TPS 741: Adverse birth outcomes 2, Exhibition Hall, Ground floor, August 28, 2019, 3:00 PM - 4:30 PM
Background: There is evidence that exposures to polycyclic aromatic hydrocarbon (PAH) in air pollution and to fine particulate air pollution are associated with higher childhood body mass index (BMI) and obesity risk.
Methods: African-American and Hispanic children born in the Bronx or Northern Manhattan, New York (1998-2006), whose mothers underwent personal air monitoring for airborne PAH exposure during pregnancy, were followed up with height and weight measurements at approximate ages 5, 7, 9, 10, 11, 12.5 and 13.5 years. Multivariable generalized estimating equation analyses were used to relate pre-natal airborne PAH exposures to child BMI Z-scores through time. The analyses adjusted for many known risk factors for childhood obesity. Interaction terms between tertile categories of prenatal PAH exposure and age and age squared were included in the model.
Results: In total, 535 children had at least one height and weight measure during follow-up. The prevalence of obesity was 20.6% at age 5 and increased across follow-ups until age 11 when it was 33.0%. At age 5, BMI Z-scores were significantly greater for children in the third tertile of exposure relative to the first tertile (0.35 Z-score units, 95% CI 0.09, 0.61, p=0.007) and were non-significantly higher for the second tertile of exposure compared to the first tertile (0.25 Z-score units, 95% CI -0.02, 0.52, P=0.075). The trajectories of BMI Z-scores by tertiles of exposure converged as the children aged, such that by age 11 years the estimated mean BMI Z-scores associated with each tertile of exposure were not different.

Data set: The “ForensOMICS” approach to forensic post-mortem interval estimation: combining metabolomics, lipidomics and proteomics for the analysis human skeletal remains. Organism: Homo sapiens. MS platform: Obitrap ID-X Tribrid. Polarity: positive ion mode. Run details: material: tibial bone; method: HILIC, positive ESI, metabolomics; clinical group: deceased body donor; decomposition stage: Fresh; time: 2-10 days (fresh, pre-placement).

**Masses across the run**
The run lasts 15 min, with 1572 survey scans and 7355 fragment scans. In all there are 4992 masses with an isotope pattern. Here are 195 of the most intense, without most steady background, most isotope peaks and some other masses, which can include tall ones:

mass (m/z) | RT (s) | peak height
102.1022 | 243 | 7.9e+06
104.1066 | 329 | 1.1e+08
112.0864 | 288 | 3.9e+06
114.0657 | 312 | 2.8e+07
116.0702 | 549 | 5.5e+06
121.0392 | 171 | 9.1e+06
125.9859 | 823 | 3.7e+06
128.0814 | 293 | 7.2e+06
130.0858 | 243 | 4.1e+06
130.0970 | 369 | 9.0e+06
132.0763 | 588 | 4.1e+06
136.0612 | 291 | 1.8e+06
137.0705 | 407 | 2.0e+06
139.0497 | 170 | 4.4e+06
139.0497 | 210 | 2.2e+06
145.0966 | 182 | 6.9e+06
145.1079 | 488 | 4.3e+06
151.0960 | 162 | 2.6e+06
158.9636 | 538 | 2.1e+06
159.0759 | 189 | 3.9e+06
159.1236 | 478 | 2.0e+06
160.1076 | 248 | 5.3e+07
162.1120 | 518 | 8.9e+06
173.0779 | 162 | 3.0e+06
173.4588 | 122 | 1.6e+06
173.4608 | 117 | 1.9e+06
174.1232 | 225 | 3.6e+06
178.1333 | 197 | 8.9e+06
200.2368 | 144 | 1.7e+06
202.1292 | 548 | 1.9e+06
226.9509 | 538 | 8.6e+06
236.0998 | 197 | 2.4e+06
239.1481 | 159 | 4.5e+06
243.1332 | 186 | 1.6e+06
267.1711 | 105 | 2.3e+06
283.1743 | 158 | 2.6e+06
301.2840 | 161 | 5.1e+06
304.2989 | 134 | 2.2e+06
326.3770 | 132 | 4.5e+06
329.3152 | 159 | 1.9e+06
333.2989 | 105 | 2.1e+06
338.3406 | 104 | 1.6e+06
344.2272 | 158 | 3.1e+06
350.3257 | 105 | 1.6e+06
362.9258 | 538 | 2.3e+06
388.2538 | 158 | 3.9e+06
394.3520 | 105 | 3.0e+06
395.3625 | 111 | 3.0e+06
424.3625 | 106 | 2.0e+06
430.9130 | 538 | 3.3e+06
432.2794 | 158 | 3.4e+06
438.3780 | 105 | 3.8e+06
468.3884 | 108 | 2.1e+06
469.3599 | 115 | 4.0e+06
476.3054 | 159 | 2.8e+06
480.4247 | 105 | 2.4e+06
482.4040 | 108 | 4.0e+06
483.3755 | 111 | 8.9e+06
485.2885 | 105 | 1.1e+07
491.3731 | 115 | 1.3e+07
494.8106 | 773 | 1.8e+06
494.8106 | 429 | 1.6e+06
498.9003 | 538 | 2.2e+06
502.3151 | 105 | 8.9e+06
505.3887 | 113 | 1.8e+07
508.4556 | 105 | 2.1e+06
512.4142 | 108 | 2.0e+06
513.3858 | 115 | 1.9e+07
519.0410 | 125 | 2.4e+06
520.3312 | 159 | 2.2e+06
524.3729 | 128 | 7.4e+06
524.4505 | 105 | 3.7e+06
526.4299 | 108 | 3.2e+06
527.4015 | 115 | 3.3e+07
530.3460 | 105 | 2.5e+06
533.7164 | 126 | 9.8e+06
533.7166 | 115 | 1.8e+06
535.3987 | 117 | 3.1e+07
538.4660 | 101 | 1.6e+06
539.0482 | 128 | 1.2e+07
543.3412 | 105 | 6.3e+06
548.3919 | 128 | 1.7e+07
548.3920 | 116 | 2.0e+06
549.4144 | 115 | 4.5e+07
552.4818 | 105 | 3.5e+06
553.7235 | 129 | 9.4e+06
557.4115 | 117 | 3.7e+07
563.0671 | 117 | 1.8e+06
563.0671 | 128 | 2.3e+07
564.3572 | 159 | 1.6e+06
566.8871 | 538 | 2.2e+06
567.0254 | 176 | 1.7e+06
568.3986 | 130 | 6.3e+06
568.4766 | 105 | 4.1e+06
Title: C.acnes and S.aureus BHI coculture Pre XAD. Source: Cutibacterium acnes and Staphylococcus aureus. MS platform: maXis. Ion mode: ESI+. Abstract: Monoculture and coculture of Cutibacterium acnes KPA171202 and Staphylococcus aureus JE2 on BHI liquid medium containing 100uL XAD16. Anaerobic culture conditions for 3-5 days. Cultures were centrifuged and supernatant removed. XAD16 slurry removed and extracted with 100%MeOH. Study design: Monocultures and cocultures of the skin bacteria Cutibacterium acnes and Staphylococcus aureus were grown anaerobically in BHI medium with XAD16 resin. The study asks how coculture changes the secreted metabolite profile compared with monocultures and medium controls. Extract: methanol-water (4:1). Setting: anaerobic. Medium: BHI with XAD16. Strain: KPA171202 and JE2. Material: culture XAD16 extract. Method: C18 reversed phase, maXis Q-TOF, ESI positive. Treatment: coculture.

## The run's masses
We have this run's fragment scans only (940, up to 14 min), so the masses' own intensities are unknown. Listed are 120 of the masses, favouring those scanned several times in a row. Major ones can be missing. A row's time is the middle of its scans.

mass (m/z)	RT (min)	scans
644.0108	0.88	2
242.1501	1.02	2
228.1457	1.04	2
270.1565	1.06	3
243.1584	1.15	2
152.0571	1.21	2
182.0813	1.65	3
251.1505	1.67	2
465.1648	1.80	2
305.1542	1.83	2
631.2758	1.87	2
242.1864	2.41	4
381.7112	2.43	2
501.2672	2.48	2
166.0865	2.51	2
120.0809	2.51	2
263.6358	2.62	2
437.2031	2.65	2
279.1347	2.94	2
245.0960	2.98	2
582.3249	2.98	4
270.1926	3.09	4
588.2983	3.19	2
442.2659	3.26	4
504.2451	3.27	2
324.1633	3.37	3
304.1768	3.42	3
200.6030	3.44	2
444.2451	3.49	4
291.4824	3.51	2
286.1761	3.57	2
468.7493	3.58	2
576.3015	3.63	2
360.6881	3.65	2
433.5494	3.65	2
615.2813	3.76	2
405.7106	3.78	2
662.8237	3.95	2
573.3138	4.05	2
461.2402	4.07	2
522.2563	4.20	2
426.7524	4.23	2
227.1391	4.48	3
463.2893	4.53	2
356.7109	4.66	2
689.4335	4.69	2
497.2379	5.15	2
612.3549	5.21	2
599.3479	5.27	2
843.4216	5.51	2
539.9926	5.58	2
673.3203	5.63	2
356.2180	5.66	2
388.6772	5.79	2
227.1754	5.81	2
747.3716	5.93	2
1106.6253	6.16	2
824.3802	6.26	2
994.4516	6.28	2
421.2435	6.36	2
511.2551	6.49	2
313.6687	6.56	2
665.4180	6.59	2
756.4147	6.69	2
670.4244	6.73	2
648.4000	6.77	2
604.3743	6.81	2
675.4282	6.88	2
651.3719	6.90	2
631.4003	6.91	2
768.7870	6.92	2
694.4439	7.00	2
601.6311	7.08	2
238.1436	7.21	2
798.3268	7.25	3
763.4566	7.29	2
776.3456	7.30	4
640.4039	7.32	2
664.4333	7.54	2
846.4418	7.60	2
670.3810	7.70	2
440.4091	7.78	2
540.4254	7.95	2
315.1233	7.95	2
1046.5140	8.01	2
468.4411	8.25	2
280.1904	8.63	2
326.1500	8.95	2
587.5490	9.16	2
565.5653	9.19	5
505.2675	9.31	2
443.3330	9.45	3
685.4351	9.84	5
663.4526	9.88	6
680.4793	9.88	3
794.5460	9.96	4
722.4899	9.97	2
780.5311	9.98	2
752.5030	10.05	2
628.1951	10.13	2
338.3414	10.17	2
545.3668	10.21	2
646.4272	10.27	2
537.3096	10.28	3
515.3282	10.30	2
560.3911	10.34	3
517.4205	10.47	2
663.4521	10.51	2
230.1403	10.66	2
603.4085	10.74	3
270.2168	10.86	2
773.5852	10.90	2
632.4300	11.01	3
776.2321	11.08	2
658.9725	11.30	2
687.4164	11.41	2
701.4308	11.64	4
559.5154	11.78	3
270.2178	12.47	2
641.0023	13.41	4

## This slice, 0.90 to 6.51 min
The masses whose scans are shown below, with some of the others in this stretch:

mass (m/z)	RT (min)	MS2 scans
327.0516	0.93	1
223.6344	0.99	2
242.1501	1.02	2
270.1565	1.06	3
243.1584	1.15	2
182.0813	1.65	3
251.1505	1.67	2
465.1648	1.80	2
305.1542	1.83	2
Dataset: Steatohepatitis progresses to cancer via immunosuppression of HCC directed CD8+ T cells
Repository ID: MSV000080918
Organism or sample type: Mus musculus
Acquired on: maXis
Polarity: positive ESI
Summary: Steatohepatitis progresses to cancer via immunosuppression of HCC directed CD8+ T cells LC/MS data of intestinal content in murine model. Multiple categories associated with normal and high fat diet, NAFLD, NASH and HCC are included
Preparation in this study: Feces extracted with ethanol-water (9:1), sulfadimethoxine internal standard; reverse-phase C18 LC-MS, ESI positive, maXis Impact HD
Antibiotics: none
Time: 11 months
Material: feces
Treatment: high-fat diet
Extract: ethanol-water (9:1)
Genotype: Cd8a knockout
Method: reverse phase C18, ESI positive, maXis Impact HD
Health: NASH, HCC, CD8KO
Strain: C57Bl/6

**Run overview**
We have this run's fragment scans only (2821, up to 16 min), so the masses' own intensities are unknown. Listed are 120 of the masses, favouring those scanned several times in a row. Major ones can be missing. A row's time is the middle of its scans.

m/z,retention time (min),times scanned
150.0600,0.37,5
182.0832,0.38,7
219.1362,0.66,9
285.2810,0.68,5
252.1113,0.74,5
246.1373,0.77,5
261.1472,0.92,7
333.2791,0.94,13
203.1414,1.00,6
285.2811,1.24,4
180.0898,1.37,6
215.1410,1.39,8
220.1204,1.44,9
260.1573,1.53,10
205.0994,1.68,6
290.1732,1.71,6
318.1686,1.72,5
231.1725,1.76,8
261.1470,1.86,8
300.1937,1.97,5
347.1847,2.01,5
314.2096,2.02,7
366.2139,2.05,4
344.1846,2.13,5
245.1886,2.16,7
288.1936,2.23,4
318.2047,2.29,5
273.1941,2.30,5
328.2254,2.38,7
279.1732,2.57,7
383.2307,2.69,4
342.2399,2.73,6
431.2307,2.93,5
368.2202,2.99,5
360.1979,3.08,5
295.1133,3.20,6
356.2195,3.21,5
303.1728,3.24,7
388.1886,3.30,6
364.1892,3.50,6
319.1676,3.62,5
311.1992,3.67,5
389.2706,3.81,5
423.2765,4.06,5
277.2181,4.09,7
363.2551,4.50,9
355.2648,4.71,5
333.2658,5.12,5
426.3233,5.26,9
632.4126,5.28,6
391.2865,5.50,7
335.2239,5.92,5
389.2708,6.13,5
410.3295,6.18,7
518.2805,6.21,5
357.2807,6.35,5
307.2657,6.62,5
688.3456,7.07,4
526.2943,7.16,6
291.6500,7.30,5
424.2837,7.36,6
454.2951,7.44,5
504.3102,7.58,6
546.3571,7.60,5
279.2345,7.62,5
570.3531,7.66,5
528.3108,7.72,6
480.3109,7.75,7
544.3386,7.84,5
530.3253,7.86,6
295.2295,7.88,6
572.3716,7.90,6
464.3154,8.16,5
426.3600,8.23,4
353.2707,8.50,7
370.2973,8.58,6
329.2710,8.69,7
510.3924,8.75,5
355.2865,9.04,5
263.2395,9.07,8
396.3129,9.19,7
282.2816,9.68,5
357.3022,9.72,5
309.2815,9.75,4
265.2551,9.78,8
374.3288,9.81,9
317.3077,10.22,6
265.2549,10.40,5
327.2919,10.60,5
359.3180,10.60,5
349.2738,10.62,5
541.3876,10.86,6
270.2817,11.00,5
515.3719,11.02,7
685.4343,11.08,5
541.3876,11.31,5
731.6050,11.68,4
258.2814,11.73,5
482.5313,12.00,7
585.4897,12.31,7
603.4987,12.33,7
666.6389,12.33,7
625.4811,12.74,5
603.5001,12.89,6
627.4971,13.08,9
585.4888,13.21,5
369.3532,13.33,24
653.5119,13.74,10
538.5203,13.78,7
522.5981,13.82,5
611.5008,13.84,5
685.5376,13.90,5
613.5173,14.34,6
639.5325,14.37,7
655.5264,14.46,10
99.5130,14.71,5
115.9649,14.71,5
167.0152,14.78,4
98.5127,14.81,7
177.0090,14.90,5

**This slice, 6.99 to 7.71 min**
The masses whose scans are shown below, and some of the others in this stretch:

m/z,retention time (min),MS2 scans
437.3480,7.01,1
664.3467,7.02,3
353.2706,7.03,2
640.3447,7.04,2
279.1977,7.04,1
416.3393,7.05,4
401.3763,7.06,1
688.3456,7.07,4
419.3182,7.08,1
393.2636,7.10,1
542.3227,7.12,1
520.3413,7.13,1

Conclusions: Prenatal exposures to airborne PAH were associated with higher childhood BMI Z-scores at a young age, but growth trajectories converged by age 11 years. Accordingly, highly exposed children spend a greater proportion of their childhood with higher BMI Z-scores, the health significance of this finding will need to be examined.